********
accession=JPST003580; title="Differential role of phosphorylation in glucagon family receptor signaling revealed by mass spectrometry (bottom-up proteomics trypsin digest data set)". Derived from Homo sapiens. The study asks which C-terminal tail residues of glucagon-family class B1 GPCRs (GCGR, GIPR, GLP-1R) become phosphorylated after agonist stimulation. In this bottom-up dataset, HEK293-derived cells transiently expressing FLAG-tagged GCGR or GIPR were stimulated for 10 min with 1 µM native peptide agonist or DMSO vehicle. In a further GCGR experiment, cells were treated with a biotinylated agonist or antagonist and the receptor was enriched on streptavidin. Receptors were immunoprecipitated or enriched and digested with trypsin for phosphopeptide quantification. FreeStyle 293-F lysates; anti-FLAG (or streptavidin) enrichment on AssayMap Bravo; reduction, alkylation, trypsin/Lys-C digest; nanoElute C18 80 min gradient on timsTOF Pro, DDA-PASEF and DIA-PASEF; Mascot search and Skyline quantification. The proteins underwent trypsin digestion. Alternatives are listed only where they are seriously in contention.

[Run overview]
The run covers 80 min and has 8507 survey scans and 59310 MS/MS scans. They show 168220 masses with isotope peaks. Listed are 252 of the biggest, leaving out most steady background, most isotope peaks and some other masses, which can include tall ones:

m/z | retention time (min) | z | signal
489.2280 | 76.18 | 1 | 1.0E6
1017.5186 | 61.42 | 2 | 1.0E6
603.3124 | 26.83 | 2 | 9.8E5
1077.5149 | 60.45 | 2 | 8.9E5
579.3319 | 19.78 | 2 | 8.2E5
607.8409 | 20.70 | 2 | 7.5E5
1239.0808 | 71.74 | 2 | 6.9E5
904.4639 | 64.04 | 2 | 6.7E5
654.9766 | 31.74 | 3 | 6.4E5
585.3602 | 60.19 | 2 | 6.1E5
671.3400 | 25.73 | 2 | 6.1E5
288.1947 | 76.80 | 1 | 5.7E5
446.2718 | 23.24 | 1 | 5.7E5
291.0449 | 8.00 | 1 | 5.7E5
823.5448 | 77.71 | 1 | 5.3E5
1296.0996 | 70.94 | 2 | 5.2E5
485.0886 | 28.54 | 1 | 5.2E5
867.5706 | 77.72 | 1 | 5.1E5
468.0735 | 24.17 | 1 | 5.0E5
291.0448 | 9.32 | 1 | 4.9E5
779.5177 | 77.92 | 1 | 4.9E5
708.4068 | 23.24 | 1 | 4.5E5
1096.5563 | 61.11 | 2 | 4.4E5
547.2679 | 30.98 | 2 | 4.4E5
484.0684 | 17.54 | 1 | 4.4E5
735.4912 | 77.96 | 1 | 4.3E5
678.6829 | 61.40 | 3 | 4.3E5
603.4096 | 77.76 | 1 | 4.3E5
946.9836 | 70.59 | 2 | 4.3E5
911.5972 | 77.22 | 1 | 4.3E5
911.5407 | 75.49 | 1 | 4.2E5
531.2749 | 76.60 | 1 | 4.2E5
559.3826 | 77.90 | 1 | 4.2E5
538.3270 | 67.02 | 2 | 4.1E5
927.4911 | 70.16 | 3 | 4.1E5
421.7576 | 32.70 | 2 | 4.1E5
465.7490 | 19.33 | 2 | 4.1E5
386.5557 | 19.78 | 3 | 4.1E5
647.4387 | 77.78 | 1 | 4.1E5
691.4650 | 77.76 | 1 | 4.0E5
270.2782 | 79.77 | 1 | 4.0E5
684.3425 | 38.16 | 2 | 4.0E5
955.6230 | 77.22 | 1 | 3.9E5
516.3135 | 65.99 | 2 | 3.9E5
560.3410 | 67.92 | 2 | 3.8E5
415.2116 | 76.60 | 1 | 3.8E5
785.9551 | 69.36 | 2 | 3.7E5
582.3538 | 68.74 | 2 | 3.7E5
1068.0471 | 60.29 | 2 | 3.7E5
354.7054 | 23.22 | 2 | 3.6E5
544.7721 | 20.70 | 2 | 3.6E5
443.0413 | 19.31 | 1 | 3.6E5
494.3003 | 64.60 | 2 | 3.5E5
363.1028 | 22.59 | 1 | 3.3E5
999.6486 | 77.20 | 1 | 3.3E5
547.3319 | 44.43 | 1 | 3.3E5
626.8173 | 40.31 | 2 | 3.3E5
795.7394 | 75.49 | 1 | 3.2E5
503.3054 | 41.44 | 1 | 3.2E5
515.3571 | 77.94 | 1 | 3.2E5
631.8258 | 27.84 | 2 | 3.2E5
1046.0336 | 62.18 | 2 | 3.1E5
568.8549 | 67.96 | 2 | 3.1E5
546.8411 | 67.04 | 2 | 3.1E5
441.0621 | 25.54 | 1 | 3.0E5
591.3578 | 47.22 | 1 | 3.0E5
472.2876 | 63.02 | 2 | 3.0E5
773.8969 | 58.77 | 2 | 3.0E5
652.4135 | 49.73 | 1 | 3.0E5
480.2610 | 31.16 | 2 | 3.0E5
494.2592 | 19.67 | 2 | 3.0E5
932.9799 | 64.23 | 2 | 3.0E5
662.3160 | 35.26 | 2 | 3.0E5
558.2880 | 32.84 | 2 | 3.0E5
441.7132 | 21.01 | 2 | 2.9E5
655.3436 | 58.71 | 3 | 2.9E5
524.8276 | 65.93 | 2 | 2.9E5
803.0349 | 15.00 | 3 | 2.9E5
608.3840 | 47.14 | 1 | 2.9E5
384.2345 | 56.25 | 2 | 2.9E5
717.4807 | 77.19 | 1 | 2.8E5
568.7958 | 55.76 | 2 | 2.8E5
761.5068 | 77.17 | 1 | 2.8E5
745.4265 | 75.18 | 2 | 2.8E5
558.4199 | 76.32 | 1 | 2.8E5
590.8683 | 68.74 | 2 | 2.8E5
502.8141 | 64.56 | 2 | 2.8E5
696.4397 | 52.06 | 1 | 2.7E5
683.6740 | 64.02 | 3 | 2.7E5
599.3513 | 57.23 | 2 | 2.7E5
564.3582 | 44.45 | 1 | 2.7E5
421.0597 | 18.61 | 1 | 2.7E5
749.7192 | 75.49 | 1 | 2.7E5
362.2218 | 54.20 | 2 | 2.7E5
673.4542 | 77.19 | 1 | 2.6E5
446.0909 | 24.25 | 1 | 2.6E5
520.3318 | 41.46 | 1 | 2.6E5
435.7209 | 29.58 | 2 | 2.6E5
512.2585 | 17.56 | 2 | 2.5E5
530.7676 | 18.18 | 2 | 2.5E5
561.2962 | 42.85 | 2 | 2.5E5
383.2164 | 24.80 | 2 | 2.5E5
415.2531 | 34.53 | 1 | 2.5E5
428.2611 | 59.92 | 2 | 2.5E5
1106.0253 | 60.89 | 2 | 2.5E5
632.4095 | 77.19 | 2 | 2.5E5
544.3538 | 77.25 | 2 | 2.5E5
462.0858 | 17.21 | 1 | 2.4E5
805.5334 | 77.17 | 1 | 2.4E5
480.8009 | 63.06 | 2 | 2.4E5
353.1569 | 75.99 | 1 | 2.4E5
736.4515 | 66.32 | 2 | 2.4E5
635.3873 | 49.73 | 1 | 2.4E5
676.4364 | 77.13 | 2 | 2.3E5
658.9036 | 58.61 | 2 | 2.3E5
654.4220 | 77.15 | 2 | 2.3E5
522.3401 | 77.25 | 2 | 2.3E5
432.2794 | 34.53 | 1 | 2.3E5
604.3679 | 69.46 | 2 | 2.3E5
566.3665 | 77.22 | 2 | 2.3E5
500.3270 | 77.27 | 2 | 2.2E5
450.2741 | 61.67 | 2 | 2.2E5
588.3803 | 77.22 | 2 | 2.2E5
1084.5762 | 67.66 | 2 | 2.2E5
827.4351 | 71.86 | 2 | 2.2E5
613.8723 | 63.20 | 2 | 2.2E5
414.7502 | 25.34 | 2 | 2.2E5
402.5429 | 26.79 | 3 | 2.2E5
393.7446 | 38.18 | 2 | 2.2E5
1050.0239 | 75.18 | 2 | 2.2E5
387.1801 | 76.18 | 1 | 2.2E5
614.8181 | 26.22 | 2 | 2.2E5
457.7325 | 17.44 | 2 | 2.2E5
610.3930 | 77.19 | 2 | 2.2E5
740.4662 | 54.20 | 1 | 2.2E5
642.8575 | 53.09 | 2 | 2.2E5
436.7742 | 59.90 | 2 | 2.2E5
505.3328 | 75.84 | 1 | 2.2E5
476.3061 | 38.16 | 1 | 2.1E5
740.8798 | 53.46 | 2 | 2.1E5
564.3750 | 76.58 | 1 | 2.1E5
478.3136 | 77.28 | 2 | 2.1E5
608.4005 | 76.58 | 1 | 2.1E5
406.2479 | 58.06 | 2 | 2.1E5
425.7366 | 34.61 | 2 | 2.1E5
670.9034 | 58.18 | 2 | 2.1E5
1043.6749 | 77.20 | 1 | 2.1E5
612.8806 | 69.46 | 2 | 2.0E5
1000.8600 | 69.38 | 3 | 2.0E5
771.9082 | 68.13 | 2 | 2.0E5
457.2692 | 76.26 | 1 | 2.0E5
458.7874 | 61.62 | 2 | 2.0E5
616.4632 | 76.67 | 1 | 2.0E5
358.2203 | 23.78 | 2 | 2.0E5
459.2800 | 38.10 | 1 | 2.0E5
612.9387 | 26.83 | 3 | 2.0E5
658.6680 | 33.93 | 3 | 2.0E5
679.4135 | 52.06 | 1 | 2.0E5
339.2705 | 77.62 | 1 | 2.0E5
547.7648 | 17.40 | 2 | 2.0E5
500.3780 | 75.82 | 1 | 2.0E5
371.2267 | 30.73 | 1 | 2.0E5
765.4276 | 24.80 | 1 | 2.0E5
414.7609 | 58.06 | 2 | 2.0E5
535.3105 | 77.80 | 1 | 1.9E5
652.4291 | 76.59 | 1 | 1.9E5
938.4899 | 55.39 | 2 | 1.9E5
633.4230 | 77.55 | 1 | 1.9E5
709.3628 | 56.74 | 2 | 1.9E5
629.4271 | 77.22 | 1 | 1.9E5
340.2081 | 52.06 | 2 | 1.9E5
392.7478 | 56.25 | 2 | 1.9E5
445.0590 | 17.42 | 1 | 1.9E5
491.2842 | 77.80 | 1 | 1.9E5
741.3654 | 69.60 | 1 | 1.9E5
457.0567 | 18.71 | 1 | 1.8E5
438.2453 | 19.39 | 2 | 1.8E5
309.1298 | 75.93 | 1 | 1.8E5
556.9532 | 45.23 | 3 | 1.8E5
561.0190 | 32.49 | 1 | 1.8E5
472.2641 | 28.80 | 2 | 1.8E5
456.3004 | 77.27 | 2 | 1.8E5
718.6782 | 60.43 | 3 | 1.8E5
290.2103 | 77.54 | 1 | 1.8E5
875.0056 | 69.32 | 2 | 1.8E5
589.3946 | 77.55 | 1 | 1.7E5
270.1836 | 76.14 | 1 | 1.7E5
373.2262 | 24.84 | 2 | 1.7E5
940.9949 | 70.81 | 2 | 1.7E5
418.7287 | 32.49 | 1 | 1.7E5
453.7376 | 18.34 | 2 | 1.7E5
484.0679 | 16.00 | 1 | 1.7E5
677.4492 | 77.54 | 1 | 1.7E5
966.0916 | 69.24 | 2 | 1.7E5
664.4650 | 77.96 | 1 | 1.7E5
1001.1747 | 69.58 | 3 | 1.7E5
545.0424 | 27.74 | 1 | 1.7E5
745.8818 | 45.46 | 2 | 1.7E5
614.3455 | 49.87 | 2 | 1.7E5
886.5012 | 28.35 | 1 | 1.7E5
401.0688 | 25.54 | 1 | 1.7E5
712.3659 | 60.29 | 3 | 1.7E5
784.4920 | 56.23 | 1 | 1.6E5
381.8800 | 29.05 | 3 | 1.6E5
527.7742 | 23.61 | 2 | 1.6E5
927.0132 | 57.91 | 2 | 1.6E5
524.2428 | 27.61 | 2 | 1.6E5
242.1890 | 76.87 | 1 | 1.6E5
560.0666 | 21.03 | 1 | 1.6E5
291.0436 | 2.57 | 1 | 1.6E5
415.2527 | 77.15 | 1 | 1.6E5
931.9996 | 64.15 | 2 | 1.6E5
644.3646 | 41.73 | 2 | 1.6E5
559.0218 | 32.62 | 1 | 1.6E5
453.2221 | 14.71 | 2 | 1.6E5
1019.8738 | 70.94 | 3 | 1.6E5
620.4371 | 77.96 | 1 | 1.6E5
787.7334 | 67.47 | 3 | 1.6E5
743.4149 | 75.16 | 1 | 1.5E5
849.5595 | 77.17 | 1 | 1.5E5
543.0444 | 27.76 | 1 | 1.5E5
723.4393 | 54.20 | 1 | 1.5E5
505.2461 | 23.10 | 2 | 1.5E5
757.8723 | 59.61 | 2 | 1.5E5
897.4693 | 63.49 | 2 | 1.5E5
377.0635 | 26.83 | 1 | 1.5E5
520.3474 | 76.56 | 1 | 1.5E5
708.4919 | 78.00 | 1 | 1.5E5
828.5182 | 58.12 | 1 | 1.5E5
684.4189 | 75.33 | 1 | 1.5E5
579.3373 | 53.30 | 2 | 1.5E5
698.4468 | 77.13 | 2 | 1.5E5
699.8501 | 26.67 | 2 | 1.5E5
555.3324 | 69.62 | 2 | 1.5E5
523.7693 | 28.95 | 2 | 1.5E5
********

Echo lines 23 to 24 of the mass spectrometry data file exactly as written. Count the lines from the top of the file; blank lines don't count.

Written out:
468.0735 | 24.17 | 1 | 5.0E5
291.0448 | 9.32 | 1 | 4.9E5